The judges’ selection saw Jenni Harrison in third place following a pensive and inspirational stance on the tangibility of science and actively aiming to destigmatize it. Her speech was undoubtedly engaging and invigorated an alternative perspective regarding the relationship between science and art, as one can enrich our comprehension of the other. Second place went to Henry Hudson, who captivated the audience with a diligent analysis of cyber security, physics, and computing. He expertly simplified complex theories and asked attendees to reconsider the polarisation of science and art. The winner of the Sir Paul Bryan Public Speaking Cup for the 2023 Lectern Society was Zac Stewart. He confidently and assuredly countered the statement, highlighting the importance of mathematics and science in an intellectual manner without diminishing the value of humanities.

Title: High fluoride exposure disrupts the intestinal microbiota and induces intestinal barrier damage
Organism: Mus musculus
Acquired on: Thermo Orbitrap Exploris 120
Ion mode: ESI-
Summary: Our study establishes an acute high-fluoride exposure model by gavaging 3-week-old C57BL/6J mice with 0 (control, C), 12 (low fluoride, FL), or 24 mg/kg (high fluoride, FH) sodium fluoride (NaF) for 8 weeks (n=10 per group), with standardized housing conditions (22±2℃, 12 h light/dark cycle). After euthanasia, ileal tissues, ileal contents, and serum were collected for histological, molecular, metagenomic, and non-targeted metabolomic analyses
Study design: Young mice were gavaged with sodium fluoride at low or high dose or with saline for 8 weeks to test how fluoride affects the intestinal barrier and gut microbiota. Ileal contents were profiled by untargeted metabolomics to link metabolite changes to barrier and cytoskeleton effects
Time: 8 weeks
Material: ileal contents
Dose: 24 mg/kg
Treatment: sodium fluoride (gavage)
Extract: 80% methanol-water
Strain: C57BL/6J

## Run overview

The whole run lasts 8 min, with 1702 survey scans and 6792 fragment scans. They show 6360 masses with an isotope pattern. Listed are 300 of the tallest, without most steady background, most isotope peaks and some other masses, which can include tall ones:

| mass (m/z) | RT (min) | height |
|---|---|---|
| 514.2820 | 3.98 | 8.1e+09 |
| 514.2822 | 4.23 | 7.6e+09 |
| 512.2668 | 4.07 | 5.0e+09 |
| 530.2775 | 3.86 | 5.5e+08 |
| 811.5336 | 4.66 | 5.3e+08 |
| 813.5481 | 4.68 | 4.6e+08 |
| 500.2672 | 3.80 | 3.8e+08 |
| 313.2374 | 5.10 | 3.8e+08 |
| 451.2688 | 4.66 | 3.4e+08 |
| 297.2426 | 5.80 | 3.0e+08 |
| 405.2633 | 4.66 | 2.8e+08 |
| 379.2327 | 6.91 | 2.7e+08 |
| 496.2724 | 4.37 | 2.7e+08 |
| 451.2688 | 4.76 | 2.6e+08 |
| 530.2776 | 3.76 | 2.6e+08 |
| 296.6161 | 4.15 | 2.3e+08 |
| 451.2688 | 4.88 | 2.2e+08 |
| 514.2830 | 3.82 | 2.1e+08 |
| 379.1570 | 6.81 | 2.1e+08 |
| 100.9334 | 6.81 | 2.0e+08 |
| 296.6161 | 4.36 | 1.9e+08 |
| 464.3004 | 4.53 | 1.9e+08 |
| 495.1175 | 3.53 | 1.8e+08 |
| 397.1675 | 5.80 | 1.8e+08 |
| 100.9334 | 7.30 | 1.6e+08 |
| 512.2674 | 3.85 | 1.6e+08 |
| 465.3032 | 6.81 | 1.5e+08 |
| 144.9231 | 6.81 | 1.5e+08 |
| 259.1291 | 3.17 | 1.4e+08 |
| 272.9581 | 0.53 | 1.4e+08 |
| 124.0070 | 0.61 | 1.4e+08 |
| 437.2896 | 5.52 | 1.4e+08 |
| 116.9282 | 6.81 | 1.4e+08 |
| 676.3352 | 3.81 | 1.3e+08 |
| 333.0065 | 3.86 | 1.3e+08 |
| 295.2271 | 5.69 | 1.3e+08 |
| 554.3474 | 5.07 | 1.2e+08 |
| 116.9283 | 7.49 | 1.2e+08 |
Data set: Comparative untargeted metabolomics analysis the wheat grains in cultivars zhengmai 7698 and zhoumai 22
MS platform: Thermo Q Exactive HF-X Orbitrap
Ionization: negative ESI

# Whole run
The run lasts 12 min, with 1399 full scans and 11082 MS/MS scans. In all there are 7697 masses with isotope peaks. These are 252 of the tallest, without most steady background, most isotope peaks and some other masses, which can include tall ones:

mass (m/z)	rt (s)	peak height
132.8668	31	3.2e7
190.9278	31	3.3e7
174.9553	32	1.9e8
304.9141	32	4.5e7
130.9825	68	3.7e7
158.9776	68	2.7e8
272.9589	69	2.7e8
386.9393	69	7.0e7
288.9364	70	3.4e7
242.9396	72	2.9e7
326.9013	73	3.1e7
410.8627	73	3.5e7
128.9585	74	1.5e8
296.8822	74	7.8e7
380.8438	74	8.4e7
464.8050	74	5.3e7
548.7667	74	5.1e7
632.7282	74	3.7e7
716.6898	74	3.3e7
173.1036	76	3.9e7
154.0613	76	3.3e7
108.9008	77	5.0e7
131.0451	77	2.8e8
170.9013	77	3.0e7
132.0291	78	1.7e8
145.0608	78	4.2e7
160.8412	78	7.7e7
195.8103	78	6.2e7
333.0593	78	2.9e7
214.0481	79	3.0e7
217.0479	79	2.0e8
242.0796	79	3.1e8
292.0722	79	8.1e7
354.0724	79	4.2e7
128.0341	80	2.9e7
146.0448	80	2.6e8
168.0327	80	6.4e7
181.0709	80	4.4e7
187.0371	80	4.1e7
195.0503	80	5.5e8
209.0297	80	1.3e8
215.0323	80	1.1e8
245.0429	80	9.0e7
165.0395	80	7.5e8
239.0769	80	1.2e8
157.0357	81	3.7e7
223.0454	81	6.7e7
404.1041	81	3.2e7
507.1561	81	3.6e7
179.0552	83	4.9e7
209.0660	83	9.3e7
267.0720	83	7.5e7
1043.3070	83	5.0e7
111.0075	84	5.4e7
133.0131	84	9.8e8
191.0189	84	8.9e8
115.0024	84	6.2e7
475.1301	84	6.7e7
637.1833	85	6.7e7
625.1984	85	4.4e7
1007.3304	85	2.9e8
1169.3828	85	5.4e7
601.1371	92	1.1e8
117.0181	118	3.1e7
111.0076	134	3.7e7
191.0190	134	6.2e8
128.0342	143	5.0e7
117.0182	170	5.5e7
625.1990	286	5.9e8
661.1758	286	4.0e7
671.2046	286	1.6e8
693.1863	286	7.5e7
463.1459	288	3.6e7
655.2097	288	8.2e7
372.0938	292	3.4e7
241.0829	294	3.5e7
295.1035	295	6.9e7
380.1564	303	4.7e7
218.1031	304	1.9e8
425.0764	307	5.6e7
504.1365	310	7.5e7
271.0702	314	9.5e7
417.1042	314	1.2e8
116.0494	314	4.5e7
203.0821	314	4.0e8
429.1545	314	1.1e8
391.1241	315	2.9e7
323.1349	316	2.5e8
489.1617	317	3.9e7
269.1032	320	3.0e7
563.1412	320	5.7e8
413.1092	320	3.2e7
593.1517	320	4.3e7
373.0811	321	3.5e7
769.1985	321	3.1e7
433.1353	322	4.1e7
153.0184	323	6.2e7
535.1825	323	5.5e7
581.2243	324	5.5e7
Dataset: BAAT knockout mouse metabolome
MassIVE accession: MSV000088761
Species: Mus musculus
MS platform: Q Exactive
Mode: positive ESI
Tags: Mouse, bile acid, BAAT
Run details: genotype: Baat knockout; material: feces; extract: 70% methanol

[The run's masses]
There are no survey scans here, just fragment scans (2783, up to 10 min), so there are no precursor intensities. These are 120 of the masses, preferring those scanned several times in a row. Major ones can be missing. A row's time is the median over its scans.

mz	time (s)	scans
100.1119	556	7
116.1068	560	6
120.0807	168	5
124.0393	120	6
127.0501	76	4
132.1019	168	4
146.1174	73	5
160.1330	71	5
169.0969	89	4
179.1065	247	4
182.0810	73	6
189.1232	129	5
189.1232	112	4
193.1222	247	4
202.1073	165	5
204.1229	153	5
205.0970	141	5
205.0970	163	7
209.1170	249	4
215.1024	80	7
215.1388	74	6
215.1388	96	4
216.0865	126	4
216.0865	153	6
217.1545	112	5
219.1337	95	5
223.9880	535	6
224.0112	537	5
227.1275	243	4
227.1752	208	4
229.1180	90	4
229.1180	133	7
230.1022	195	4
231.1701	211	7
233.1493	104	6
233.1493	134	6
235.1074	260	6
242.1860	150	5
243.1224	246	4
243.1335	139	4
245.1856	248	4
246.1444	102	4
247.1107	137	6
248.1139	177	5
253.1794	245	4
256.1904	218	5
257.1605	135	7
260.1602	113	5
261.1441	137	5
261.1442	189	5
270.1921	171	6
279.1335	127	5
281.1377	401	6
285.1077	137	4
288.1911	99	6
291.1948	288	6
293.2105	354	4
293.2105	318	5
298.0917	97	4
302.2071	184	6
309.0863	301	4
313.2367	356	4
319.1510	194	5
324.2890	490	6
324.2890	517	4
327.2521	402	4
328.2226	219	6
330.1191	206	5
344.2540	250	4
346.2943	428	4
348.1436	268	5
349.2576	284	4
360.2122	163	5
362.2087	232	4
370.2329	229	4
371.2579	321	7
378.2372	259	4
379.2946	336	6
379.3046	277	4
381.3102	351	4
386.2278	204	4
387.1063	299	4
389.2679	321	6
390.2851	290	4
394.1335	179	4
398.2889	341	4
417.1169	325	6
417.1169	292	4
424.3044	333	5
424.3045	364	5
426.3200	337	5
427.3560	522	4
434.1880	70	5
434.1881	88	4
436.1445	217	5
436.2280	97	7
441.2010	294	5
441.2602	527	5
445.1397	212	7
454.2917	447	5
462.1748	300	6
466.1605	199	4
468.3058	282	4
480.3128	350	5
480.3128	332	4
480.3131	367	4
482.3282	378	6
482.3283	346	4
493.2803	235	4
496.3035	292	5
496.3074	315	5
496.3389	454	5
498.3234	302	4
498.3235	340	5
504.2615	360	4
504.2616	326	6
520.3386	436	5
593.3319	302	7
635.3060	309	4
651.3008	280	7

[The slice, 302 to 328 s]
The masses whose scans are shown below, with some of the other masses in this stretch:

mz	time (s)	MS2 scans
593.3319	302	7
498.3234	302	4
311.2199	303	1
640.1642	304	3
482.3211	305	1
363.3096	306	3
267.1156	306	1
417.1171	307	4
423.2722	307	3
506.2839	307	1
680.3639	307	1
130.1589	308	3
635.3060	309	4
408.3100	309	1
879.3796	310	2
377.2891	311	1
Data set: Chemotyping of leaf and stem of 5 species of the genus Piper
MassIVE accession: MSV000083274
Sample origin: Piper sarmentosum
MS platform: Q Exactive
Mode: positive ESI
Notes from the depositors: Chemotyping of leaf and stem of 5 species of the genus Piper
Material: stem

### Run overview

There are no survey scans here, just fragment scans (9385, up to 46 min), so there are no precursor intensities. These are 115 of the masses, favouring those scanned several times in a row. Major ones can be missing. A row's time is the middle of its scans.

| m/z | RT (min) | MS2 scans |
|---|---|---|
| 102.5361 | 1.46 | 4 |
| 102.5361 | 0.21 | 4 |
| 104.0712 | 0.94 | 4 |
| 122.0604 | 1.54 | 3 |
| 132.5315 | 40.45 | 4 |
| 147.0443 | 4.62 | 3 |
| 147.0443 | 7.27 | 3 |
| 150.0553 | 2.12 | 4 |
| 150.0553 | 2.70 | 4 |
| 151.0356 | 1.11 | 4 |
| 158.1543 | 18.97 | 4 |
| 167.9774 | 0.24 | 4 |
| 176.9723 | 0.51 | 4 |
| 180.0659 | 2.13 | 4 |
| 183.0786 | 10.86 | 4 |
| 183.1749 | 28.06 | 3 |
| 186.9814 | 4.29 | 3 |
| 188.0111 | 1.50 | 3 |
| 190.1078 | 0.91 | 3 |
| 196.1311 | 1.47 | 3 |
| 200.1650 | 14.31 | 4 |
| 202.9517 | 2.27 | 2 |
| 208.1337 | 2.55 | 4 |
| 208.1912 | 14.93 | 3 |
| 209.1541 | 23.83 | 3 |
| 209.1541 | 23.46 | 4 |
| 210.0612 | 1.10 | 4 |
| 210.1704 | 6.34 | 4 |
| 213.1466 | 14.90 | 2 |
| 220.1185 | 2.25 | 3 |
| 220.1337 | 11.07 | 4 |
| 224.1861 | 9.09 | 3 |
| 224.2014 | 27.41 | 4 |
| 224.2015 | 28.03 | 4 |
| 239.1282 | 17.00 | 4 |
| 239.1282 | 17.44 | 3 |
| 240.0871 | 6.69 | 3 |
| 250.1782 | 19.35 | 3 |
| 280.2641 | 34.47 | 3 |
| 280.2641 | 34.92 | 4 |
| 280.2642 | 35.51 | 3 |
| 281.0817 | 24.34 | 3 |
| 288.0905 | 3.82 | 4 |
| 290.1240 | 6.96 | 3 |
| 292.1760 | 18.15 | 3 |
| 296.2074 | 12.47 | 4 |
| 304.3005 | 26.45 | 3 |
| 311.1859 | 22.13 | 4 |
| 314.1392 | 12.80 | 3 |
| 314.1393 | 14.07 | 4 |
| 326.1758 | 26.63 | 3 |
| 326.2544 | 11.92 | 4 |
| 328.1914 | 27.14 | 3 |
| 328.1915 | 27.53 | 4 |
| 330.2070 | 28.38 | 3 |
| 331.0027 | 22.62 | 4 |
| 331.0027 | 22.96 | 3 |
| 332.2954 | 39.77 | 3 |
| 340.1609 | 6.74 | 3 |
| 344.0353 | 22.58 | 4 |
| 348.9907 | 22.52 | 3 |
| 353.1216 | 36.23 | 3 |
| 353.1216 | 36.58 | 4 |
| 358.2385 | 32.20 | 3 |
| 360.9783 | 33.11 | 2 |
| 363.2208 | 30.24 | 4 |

I would like to conclude my account of the evening by congratulating every one of the participants. It was a nerve wracking and challenging prospect, and I thoroughly enjoyed hearing the plethora of viewpoints proposed by each speaker. I am immensely grateful for all the help and support Mrs Tomlinson and Ms Stone from the English Department have provided in the organisation and execution of the event. It has been a great privilege to host two years of the Pocklington School Lectern Society.'

11  students competing in the Lectern Society 2023 gathering